I hope that students, researchers, and journalists take the time to look more closely at research on memory before applying it to memory of child sexual abuse. A closer, considered look should help all of us refrain from trivializing memory for abuse. We will only begin to prevent child sexual abuse when we, as a society, take it seriously.
Associated Press (2003) Studies link memories, suggestions. As published in the Boston Globe on February 17, 2003. Retrieved February 19, 2003 from http://www.boston.com/dailyglobe2/048/nation/Studies_link_memories_suggestionsP.shtml
Braun, K.A., Ellis, R., & Loftus, E.F. (2002) Make my memory: How advertising can change our memories of the past. Psychology & Marketing, 19, 1-23. Retrieved February 20, 2003 from http://faculty.washington.edu/eloftus/Articles/BraunPsychMarket02.pdf
Dye, L. (2001) Malleable meory: Study featuring Bugs Bunny shows it's easy to alter memory. ABCNEWS.com, June 27, 2001. Retrieved February 22, 2003 from http://abcnews.go.com/sections/scitech/DyeHard/Dyehard010627.html
Freyd, J.J. (2003). What about Recovered Memories? Retrieved February 22, 2003 from http://pages.uoregon.edu/dynamic/jjf/whatabout.html
Freyd, J. J. & Quina, K. (2000) Feminist ethics in the practice of science: The contested memory controversy as an example. In M. Brabeck (Ed) Practicing Feminist Ethics in Psychology (pp. 101-124). Washington, D.C.: American Psychological Association.
Loftus, E.F. (2003) Our changeable memories: legal and practical implications. Nature, 4, 231-234. Retrieved February 20, 2003 from http://faculty.washington.edu/eloftus/2003Nature.pdf
Pezdek, K., Finger, K., & Hodge, D. (1997). Planting false childhood memories: The role of event plausibility. Psychological Science, 8, 437-441.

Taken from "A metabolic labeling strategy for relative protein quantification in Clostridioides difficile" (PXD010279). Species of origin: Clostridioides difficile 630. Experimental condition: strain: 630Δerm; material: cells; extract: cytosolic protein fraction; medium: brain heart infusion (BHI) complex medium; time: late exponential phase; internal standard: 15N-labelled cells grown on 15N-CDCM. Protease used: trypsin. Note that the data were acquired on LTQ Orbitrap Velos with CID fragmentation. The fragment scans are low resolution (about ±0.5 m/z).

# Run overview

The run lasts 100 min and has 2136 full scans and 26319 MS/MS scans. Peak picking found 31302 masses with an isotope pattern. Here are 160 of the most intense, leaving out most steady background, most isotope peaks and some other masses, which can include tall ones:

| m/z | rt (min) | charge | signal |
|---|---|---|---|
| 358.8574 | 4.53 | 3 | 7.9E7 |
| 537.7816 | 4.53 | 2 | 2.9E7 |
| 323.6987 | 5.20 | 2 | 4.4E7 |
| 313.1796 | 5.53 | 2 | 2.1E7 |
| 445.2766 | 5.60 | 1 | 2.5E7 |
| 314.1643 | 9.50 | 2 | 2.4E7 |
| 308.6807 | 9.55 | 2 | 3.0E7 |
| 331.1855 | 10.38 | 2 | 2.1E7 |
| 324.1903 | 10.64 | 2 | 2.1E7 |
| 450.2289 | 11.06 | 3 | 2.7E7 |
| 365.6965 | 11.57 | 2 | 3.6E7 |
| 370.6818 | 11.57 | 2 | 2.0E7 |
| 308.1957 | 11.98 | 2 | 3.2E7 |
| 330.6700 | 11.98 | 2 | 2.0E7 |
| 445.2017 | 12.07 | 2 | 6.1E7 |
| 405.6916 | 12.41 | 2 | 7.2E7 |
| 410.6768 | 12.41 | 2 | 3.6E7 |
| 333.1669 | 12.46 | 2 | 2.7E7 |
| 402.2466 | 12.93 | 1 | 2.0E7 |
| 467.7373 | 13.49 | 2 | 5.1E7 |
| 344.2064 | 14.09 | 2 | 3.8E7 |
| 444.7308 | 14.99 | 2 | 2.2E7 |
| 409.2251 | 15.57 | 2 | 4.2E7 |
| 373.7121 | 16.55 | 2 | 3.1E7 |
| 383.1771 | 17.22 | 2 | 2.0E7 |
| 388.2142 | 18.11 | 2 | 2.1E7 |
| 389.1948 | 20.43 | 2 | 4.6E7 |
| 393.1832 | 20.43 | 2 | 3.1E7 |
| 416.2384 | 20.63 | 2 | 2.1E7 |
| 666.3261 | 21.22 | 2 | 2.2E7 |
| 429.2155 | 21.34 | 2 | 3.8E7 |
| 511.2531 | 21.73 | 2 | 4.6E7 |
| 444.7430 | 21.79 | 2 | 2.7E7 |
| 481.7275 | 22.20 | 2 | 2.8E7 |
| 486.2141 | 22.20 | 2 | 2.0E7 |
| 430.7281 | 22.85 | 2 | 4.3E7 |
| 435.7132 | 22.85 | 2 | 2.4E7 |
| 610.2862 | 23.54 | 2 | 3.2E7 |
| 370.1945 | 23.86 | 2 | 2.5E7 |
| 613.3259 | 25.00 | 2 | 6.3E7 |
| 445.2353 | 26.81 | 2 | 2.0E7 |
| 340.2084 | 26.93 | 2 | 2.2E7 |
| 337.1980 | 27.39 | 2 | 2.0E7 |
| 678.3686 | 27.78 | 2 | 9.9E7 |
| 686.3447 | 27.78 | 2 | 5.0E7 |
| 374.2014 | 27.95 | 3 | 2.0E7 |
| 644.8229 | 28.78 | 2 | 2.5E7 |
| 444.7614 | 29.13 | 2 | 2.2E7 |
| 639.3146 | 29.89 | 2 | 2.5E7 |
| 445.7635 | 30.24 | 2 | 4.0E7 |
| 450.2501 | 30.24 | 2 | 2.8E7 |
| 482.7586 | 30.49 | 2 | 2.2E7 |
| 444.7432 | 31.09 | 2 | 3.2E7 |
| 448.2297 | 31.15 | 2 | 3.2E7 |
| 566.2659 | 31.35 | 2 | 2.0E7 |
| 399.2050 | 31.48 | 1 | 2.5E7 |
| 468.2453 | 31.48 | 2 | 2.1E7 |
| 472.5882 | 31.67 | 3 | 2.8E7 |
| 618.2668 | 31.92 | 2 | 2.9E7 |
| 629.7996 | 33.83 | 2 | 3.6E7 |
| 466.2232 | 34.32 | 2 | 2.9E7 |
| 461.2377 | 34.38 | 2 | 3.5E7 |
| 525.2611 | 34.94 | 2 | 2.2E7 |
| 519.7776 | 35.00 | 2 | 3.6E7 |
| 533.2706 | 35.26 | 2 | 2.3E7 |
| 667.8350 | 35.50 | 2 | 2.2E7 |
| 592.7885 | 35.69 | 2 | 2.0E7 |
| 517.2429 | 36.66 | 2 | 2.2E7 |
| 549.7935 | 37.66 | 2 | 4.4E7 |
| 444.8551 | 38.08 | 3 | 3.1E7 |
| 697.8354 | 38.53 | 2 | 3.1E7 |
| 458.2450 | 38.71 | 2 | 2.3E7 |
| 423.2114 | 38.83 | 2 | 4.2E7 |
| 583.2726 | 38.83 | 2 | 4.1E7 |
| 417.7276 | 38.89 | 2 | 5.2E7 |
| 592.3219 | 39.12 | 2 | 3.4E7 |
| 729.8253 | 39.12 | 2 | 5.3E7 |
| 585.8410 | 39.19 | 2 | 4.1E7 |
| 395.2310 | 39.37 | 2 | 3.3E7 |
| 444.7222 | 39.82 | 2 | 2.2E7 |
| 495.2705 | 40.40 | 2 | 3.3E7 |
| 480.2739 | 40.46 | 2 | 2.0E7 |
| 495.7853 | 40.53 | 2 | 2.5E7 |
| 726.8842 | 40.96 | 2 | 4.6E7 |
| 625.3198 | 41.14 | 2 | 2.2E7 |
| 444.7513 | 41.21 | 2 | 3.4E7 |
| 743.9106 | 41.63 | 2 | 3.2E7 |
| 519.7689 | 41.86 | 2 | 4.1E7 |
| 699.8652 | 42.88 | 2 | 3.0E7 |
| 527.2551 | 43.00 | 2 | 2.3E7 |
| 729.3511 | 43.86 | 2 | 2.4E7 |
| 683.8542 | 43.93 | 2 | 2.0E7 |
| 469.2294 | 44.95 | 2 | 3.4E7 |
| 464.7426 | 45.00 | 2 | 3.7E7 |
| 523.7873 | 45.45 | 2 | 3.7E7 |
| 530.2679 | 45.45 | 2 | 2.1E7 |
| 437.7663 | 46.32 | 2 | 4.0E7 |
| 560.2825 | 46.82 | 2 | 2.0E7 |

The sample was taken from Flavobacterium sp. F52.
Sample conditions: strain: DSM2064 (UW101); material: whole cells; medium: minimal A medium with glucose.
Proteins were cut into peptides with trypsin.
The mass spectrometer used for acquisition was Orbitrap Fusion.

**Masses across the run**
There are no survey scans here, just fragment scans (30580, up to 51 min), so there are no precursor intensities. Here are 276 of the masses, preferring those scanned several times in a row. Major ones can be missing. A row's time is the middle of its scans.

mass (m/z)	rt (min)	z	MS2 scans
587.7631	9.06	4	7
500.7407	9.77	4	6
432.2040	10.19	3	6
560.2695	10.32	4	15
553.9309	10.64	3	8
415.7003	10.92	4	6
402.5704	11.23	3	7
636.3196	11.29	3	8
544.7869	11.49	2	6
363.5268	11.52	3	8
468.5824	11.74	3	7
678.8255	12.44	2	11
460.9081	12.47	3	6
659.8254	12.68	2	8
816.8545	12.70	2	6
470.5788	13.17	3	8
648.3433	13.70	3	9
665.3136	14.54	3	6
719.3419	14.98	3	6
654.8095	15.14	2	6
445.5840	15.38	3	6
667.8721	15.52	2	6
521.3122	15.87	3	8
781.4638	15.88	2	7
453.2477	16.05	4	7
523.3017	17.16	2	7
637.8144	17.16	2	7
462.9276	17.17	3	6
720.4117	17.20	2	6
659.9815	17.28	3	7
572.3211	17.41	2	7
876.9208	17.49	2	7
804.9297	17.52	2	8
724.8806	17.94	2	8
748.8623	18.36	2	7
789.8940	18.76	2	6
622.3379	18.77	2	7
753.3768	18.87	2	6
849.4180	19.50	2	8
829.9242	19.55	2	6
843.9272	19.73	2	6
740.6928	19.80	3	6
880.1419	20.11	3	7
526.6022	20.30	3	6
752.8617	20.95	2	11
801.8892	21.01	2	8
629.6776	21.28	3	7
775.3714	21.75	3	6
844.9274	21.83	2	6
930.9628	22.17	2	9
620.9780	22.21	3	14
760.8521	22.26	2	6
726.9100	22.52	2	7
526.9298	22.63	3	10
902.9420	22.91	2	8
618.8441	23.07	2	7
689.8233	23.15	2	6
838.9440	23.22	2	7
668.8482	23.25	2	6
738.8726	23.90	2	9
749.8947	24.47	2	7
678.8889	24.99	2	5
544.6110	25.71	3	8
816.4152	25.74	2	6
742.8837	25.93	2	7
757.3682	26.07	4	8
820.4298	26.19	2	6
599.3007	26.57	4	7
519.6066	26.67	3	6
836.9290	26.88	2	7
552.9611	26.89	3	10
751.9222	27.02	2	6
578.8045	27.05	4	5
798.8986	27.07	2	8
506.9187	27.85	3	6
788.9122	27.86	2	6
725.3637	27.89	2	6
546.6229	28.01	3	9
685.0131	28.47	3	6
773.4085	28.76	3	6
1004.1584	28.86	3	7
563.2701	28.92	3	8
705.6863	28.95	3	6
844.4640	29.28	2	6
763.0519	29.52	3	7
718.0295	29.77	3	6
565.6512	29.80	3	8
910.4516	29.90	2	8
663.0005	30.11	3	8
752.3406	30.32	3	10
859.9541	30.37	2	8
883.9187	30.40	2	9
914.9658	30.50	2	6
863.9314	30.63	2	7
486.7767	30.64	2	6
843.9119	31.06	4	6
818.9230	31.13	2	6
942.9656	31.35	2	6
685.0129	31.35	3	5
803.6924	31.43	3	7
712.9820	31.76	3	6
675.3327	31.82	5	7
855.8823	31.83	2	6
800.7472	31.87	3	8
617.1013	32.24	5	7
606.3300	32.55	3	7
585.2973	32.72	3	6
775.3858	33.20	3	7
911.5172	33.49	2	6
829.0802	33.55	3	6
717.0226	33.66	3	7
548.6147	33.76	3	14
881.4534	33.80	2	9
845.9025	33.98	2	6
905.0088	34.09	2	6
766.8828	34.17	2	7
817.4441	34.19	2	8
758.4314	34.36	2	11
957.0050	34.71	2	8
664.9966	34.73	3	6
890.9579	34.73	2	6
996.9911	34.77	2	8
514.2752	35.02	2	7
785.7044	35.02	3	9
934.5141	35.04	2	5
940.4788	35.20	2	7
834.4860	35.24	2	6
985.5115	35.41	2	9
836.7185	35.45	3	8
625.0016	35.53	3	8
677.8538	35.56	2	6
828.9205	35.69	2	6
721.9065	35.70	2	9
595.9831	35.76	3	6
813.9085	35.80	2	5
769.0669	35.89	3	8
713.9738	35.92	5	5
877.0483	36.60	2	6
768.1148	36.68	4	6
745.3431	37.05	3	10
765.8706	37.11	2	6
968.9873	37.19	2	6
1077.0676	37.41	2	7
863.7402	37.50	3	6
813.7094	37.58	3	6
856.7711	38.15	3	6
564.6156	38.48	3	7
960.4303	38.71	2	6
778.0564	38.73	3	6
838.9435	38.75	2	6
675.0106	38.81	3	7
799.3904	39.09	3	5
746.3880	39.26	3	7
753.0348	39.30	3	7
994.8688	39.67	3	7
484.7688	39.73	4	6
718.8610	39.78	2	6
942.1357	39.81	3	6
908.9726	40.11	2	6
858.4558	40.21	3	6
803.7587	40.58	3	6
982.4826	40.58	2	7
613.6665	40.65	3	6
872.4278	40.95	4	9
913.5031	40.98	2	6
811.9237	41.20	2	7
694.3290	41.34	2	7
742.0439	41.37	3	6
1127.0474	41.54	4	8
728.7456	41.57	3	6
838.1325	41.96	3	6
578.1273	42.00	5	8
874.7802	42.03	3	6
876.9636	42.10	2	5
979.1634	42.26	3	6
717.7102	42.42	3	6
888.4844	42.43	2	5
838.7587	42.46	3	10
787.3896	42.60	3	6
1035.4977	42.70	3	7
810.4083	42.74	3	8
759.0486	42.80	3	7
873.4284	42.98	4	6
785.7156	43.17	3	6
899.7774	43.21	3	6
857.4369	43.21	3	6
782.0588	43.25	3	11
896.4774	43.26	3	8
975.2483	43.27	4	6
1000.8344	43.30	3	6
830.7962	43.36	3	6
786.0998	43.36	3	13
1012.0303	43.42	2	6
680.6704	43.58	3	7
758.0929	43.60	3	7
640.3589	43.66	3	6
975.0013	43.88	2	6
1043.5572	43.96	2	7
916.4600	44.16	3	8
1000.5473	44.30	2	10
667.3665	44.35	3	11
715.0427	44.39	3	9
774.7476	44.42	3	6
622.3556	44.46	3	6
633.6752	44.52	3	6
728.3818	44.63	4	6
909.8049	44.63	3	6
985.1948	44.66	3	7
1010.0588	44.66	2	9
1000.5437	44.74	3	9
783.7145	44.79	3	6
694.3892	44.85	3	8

Schmidt, E. (2003) Planting 'memories' is simple, studies say: False recollections can spur trauma symptoms. Denver Post, February 17, 2003. Retrieved February 19, 2003 from http://www.denverpost.com/Stories/0,1413,36%257E53%257E1185028,00.html
How do I cite this page?
Freyd, J.J. (2003). "Commentary: Response to 17 February 2003 Media Reports on Loftus' Bugs Bunny Study." Retrieved April 1, 2003 from http://pages.uoregon.edu/dynamic/jjf/bugs.html
Loftus and Palmer
Saul McLeod published 2010, updated 2014
Psychologist Elizabeth Loftus has been particularly concerned with how subsequent information can affect an eyewitness’s account of an event.
Her main focus has been on the influence of (mis)leading information in terms of both visual imagery and wording of questions in relation to eyewitness testimony.
Loftus’ findings seem to indicate that memory for an event that has been witnessed is highly flexible. If someone is exposed to new information during the interval between witnessing the event and recalling it, this new information may have marked effects on what they recall. The original memory can be modified, changed or supplemented.
The fact the eyewitness testimony can be unreliable and influenced by leading questions is illustrated by the classic psychology study by Loftus and Palmer (1974) Reconstruction of Automobile Destructiondescribed below.